Assessment of Secondary Sarcomas Among Patients With Cancer of the Abdomen or Pelvis Who Received Combinations of Surgery, Radiation, and Chemotherapy vs Surgery Alone

Bladder Cancer
02/10/2020

JAMA Netw Open. 2020 Oct 1;3(10):e2013929. doi: 10.1001/jamanetworkopen.2020.13929.

ABSTRACT

IMPORTANCE: The association of radiation and chemotherapy with the development of secondary sarcoma is known, but the contemporary risk has not been well characterized for patients with cancers of the abdomen and pelvis.

OBJECTIVE: To compare the risk of secondary sarcoma among patients treated with combinations of surgery, radiation, or chemotherapy with patients treated with surgery alone and the general population.

DESIGN, SETTING, AND PARTICIPANTS: This population-based cohort study included 173 580 patients in Ontario, Canada, with nonmetastatic cancer of the prostate, bladder, colon, rectum or anus, cervix, uterus, or testis. Patients were enrolled from January 1, 2002, to January 31, 2017. Data analysis was conducted from March 1, 2019, to January 31, 2020.

EXPOSURES: Treatment combinations of radiation, chemotherapy, and surgery.

MAIN OUTCOME AND MEASURES: Diagnosis of sarcoma based on histologic codes from the Ontario Cancer Registry. Time to sarcoma was compared using a cause-specific proportional hazard model.

RESULTS: Of 173 580 patients, most were men (125 080 [72.1%]), and the largest group was aged between 60 and 69 years (58 346 [33.6%]). Most patients had genitourinary cancer (86 235 [51.4%]) or colorectal cancer (69 241 [39.9%]). Overall, 64 301 (37.1%) received surgery alone, 51 220 (29.5%) received radiation alone, 15 624 (9.0%) were treated with radiation and chemotherapy, 15 252 (8.8%) received radiation with surgery, and 11 822 (6.8%) received all 3 treatments. A total of 332 patients (0.2%) had sarcomas develop during a median (interquartile range) follow-up of 5.7 (2.2-8.9) years. The incidence of sarcoma was 0.3% among those who underwent radiation alone (138 of 51 220) and radiation with chemotherapy (40 of 15 624), 0.2% among those who received radiation and surgery (36 of 15 252) and all 3 modalities (25 of 11 822), and 0.1% among those who received surgery with chemotherapy (13 of 14 861) and surgery alone (80 of 64 801). Compared with a reference group of patients who had surgery alone, the greatest risk of sarcoma was found among patients who underwent a combination of radiation and chemotherapy (cause-specific relative hazard [csRH], 4.07; 95% CI, 2.75-6.01; P < .001), followed by patients who had radiation alone (csRH, 2.35; 95% CI, 1.77-3.12; P < .001), radiation with surgery (csRH, 2.33; 95% CI, 1.57-3.46; P < .001), and all 3 modalities (csRH, 2.27; 95% CI, 1.44-3.58; P < .001). In the general population, 7987 events occurred during 46 554 803 person-years (17.2 events per 100 000 person-years). The standardized incidence ratio for sarcoma among patients treated with radiation compared with the general population was 2.41 (95% CI, 1.57-3.69; 41.3 events per 100 000 person-years). The annual number of cases of sarcoma increased from 2009 (15 per 100 000 persons) to 2016 (32 per 100 000 persons), but the annual rate did not change during the study period.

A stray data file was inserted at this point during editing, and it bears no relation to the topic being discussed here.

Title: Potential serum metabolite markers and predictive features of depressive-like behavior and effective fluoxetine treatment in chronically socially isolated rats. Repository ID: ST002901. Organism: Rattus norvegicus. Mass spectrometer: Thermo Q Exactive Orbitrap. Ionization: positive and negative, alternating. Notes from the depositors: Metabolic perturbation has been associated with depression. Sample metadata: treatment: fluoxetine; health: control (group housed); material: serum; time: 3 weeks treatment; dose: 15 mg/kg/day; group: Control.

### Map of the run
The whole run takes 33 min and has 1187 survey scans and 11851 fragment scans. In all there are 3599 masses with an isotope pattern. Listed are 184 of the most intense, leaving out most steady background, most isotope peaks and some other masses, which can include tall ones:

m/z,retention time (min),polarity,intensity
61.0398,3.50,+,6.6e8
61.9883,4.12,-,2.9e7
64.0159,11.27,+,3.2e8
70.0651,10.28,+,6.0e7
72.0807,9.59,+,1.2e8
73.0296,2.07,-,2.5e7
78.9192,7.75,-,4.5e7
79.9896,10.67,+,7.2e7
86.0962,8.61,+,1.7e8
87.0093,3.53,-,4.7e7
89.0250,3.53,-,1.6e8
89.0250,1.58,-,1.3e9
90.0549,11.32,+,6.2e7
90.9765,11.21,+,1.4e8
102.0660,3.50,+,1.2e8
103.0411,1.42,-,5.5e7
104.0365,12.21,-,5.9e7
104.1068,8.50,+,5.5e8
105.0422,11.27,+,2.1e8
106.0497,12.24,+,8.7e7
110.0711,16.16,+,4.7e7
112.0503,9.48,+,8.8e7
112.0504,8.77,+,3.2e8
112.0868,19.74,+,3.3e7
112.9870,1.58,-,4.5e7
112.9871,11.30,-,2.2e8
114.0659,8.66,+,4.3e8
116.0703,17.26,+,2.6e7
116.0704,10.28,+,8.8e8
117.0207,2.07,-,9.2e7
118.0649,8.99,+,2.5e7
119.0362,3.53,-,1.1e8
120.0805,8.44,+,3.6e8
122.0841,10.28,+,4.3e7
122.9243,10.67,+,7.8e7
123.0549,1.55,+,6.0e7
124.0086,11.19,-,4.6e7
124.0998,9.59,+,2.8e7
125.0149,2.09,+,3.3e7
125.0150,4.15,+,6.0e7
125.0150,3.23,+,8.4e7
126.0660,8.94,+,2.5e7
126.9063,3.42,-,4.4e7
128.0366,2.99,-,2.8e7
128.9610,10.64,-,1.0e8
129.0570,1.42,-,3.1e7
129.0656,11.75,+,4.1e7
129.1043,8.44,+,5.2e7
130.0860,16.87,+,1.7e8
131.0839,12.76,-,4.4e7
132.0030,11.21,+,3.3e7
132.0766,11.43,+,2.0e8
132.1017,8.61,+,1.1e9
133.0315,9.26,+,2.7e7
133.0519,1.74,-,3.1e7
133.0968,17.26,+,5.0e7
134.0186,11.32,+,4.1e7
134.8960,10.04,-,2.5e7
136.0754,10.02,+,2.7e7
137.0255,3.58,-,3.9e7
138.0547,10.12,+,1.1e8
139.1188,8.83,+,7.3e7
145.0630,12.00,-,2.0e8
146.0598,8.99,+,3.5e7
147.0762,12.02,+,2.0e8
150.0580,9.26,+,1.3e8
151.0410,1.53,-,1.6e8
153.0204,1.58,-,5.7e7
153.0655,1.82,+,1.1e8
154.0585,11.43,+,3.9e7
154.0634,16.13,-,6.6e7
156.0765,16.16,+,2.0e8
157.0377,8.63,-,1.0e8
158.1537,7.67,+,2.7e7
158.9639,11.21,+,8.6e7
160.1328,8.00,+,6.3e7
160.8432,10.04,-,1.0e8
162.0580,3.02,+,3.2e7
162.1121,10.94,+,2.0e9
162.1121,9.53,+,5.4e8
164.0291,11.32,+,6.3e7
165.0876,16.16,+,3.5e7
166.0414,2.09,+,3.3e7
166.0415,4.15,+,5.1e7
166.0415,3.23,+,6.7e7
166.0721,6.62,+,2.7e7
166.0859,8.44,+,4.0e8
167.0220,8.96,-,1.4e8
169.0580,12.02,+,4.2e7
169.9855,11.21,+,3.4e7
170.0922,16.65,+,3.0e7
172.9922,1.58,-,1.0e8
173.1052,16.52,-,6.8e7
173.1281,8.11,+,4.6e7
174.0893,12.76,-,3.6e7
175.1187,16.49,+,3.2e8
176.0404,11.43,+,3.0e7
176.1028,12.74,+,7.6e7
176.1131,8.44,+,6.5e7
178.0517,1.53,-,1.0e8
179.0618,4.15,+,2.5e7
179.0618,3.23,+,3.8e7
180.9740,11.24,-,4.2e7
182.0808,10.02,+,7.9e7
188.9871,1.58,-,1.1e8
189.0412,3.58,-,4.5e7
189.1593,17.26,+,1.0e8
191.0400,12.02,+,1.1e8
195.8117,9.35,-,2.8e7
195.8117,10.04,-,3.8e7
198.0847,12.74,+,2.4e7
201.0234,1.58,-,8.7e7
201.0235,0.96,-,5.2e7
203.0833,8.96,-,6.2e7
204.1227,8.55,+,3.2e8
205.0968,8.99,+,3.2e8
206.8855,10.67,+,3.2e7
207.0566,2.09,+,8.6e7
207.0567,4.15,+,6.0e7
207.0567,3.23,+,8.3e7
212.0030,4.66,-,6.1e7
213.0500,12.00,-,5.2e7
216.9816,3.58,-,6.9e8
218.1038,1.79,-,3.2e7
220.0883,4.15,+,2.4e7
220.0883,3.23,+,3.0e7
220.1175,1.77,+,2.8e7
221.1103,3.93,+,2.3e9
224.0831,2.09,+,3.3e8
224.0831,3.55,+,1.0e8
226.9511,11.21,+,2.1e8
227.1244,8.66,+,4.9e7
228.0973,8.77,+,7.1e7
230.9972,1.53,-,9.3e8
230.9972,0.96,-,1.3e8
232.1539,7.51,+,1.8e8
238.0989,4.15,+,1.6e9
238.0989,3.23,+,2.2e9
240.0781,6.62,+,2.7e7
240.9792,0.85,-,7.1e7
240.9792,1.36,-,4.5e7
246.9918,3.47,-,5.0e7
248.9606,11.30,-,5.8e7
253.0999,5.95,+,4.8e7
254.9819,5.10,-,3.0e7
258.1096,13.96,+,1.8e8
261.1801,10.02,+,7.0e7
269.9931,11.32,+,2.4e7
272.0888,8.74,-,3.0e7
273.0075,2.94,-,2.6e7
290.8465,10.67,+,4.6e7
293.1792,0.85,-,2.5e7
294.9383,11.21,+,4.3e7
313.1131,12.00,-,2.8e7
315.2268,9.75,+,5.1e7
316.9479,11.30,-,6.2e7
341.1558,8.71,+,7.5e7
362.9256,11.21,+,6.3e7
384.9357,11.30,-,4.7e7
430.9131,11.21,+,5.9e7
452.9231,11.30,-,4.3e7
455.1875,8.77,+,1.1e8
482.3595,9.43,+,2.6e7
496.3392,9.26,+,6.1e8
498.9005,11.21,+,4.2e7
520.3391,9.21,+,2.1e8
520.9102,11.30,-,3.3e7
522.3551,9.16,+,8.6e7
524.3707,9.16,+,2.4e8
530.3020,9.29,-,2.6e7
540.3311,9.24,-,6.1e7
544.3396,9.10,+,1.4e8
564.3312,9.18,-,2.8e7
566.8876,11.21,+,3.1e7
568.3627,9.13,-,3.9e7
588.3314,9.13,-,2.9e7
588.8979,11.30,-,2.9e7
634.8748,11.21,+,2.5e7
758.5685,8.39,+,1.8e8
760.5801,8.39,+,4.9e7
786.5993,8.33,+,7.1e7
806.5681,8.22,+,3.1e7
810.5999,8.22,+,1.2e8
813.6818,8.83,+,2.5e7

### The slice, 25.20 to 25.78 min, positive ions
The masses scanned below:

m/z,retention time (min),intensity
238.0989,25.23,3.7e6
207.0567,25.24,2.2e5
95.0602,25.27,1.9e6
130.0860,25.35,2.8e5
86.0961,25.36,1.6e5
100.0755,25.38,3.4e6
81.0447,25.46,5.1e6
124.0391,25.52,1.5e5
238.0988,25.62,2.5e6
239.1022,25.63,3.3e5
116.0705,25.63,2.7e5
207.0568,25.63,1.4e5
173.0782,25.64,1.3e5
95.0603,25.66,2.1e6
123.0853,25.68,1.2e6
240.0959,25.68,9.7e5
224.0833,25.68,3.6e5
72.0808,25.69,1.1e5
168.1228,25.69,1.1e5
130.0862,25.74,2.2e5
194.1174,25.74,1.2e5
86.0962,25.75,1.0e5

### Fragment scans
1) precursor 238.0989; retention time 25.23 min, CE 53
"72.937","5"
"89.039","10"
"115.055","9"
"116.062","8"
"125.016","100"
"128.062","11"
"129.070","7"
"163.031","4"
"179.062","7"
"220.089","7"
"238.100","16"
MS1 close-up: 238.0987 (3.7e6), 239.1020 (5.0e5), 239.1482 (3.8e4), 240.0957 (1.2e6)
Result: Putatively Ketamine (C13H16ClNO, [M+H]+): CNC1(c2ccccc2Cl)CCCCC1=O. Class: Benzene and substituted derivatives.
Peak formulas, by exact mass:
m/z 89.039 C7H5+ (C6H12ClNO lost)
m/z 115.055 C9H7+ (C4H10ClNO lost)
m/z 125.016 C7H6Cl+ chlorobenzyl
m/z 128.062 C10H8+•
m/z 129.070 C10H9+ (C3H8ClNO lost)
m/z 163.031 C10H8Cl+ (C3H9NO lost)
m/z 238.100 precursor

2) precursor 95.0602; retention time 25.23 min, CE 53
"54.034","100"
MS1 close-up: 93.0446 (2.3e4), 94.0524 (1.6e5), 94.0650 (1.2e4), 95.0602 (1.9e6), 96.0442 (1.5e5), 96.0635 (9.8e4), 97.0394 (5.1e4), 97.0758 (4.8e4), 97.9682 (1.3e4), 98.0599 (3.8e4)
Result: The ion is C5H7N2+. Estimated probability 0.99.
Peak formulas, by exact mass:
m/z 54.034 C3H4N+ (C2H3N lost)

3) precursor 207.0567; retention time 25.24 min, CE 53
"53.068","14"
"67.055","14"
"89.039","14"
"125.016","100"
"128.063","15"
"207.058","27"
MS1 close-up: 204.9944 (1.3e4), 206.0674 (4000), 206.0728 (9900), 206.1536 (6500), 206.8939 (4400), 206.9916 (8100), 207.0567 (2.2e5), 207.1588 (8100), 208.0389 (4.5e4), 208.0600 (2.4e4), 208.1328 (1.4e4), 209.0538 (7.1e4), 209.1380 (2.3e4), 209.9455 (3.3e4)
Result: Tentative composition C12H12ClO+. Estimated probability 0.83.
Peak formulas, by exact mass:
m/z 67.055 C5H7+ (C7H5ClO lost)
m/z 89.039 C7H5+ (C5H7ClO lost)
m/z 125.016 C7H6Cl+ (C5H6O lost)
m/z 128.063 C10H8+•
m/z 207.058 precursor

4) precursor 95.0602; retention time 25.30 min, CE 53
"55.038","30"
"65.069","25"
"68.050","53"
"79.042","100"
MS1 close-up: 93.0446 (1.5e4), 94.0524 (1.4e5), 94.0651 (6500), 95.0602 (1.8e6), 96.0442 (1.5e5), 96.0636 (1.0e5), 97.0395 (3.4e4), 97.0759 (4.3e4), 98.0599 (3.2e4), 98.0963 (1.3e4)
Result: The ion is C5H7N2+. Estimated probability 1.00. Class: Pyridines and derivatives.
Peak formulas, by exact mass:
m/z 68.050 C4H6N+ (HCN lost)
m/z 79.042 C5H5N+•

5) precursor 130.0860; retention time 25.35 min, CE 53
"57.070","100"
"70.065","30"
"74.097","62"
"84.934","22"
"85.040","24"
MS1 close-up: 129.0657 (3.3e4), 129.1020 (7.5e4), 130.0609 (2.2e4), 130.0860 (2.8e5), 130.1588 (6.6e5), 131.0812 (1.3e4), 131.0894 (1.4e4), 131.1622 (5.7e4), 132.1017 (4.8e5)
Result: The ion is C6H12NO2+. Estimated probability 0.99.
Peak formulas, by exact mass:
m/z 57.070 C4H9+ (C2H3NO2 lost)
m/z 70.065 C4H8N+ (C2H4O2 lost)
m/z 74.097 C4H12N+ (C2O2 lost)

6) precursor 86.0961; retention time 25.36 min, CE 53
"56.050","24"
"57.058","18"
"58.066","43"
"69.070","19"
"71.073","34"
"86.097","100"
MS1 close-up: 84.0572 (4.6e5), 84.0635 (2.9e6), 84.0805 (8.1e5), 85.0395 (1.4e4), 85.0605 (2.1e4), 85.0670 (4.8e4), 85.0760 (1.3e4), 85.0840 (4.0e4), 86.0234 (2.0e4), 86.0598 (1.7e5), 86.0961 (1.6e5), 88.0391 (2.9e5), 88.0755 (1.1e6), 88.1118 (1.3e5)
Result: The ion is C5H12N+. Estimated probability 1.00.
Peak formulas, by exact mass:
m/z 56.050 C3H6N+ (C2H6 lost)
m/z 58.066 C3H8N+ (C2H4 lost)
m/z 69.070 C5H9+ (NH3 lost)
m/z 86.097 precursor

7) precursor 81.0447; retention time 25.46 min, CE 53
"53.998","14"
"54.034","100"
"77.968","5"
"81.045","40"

CONCLUSIONS AND RELEVANCE: In this cohort study, patients treated with radiation or chemotherapy for abdominopelvic cancers had an increased rate of sarcoma. Although the absolute rate is low, patients and physicians should be aware of this increased risk of developing sarcoma.